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Thursday, July 21, 2011

Metal Louvre: Flotsam and Jetsam - No Place For Disgrace



Thrash legends Flotsam and Jetsam were put on the map mostly due to Jason Newsted's ascension to Metallica following his time in this group. They also gained a minor bit of notoriety in 1990 with their speedy and amusing rip on Elton John's "Saturday Night's Alright For Fighting." In a way, lending a thrash kick to one of John's rare aggressive and mashing tunes was a slight bit of genius. Only Realm's blazing cover of The Beatles' "Eleanor Rigby" can top that.

While every serious metal fan has Flotsam's Doomsday for the Deceiver in his or her collection for its cult prestige, No Place For Disgrace might be the most consistent album in their catalog. This, even while dabbling in touches of progression that would later become their stamp from Cuatro on through.

No Place for Disgrace's album artwork, however, was monster bait if you were merely trolling through the metal section back in the day. Boris Vallejo's haunting interpretation of the Japanese suicide pact seppuku is one of the most eerie images to flood a metal record ever. And there's no Satan, corpses or pagan goats to be found. This is for real.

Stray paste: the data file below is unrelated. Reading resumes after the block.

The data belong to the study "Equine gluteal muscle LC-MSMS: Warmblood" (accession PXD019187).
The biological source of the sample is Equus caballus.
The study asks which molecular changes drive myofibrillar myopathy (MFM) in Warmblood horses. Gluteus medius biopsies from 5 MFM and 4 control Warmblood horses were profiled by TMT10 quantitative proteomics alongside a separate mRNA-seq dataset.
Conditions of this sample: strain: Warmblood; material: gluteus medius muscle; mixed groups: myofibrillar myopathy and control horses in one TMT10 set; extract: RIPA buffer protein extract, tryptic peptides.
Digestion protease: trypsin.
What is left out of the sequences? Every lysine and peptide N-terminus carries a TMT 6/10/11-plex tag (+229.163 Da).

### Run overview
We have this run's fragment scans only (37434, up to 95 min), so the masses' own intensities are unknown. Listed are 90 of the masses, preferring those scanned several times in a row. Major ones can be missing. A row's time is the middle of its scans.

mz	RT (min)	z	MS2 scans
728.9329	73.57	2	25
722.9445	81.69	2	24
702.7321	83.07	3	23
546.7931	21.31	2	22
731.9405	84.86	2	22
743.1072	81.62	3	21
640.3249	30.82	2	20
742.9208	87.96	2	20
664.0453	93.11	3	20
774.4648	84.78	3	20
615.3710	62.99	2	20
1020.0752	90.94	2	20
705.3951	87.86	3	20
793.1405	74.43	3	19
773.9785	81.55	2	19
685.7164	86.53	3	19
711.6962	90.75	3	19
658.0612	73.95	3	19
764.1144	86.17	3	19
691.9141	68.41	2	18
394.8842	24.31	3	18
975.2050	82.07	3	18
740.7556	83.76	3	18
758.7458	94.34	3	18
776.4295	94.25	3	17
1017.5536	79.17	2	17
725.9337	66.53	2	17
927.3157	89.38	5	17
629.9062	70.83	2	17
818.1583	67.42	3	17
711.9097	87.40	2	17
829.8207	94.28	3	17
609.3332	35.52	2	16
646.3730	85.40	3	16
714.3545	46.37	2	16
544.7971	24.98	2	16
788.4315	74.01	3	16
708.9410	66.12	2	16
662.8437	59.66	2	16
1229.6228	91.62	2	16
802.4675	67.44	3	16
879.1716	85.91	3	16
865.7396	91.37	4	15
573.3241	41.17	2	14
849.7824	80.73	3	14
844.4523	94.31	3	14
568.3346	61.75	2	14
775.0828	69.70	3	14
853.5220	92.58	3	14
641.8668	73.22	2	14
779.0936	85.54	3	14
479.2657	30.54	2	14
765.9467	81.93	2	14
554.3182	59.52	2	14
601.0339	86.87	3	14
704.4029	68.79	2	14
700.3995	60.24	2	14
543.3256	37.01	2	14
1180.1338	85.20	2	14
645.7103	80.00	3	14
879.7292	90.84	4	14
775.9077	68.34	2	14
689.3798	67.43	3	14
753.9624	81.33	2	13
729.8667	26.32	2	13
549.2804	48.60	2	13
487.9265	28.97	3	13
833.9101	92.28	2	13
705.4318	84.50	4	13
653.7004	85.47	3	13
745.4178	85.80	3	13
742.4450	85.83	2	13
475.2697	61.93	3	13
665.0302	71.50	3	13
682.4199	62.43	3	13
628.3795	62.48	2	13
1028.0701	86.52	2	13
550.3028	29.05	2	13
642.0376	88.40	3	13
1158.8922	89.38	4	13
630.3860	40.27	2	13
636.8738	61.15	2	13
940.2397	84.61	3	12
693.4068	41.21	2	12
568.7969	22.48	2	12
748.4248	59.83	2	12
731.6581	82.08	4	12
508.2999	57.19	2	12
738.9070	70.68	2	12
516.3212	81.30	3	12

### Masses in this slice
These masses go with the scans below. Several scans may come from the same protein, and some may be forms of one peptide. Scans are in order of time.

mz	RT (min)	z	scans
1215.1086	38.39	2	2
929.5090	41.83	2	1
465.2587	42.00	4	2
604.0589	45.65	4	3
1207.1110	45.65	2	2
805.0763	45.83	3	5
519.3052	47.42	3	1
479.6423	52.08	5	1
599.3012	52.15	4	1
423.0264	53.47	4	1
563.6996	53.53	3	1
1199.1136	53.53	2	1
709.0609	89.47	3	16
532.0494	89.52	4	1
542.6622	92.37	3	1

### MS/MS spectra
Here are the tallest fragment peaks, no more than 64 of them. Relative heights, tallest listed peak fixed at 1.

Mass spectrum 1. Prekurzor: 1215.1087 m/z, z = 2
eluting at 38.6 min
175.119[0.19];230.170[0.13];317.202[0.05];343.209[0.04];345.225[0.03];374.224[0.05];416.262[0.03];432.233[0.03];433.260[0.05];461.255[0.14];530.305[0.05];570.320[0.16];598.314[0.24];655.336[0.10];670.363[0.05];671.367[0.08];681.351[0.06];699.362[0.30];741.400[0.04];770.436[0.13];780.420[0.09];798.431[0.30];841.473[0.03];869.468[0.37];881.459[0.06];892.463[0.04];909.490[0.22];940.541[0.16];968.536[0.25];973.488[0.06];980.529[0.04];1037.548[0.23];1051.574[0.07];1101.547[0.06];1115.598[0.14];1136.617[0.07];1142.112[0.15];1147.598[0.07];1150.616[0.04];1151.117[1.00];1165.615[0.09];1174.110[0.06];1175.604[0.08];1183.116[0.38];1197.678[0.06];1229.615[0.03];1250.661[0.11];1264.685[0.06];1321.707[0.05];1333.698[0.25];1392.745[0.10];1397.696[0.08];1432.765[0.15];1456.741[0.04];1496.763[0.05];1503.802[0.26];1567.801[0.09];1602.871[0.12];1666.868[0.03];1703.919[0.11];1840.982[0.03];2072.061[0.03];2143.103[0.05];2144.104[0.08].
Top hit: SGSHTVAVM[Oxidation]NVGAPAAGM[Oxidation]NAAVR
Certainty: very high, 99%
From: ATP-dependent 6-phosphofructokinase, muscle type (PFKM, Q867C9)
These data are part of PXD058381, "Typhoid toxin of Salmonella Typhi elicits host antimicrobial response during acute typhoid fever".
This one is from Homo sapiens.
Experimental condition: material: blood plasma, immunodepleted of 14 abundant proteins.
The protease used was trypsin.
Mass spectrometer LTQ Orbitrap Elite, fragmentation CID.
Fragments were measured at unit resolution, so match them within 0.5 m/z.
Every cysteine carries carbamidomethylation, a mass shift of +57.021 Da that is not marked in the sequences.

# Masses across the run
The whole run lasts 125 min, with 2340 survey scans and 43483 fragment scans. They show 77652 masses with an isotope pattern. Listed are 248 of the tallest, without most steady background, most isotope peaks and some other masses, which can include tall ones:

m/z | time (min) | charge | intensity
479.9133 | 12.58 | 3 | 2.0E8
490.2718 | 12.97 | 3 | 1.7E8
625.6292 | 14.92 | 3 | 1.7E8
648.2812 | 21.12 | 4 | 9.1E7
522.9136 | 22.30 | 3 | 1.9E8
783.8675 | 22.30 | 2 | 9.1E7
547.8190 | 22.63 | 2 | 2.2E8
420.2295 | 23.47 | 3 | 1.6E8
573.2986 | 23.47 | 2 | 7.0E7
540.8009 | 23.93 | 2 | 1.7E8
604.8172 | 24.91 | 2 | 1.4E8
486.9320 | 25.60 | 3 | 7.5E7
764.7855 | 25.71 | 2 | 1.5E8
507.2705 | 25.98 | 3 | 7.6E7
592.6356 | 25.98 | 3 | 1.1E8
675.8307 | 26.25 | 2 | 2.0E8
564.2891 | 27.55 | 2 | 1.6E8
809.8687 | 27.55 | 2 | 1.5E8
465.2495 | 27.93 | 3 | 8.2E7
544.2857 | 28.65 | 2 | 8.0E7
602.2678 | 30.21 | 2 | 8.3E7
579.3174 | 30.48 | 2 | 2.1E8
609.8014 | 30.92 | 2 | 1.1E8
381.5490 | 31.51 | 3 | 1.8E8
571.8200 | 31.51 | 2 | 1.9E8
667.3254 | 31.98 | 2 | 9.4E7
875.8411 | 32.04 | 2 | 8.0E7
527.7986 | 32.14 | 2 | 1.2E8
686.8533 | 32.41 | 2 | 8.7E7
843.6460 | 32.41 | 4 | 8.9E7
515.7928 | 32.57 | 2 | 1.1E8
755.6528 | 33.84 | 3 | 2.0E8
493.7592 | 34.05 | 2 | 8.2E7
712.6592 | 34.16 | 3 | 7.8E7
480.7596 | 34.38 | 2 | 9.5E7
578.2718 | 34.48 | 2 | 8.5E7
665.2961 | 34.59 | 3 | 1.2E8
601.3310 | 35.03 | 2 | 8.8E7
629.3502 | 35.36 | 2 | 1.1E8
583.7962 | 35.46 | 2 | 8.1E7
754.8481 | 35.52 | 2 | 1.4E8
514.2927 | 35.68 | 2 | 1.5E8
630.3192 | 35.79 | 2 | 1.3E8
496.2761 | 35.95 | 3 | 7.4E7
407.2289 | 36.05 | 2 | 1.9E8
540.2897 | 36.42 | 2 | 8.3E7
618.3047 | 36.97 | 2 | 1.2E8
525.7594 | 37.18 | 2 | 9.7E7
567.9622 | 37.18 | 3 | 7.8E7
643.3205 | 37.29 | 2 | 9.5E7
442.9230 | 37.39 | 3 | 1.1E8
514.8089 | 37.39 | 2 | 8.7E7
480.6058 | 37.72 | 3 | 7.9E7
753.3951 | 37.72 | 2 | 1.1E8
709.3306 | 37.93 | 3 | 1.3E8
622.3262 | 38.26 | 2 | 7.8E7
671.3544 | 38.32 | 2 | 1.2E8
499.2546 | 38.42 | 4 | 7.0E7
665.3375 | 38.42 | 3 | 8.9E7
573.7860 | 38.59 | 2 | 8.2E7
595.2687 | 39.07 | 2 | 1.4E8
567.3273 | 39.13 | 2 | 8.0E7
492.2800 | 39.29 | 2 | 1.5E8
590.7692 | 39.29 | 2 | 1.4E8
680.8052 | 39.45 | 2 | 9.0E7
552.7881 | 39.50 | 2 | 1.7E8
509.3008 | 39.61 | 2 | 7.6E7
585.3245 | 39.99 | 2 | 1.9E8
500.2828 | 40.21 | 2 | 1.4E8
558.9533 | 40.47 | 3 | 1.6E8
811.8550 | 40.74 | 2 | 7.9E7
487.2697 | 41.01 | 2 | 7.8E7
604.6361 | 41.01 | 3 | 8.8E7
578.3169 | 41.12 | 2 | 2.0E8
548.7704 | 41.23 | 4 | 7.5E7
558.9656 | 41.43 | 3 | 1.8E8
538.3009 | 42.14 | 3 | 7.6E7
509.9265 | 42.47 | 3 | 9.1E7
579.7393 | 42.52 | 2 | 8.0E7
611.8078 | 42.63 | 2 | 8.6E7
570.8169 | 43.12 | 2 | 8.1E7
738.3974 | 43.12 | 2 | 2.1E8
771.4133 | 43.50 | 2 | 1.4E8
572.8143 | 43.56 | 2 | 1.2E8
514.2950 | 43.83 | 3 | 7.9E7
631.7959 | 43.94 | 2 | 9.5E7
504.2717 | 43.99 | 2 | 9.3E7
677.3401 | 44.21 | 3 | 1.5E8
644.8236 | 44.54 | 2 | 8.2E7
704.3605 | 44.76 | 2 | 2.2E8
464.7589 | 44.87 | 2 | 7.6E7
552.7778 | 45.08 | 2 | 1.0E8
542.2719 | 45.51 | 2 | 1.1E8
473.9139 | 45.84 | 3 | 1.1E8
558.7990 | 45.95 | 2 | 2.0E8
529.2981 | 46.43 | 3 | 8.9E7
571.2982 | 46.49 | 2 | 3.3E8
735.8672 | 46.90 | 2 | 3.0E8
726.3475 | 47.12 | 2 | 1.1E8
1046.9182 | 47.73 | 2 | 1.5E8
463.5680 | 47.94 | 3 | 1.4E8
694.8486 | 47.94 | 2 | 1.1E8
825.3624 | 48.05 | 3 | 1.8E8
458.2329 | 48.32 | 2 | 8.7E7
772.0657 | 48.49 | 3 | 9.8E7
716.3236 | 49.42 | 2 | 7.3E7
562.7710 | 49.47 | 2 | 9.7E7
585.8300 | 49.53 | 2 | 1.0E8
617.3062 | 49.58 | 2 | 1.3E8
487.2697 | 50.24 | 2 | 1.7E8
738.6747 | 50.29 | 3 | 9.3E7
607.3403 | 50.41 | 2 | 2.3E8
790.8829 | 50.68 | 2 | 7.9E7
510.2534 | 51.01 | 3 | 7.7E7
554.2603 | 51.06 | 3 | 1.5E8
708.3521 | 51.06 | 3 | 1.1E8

Most people are aware the ancient Japanese code of bushido mandated that any samurai royally screwing up or bringing dishonor upon himself or his feudal lord was obligated to take his life. As Vallejo vividly depicts, the offending samurai guts himself with a wakizashi while a standby lops off his head. In some cases, the lore of who the standby was presented its own code of honor, particularly if that samurai had the stones to do the beheading or not.

On No Place For Disgrace, Vallejo reveals no conflict between these samurai. The act is in full swing, the dishonored samurai is offering his final prayers before impaling himself, while his standby is more than committed to his part. There's a sense of twisted beauty to Vallejo's painting but moreover, a disturbing sense of resolve. Still, you have to wonder, is the standby struggling inside to do his duty or was he delegated to the task and eager to get it over with?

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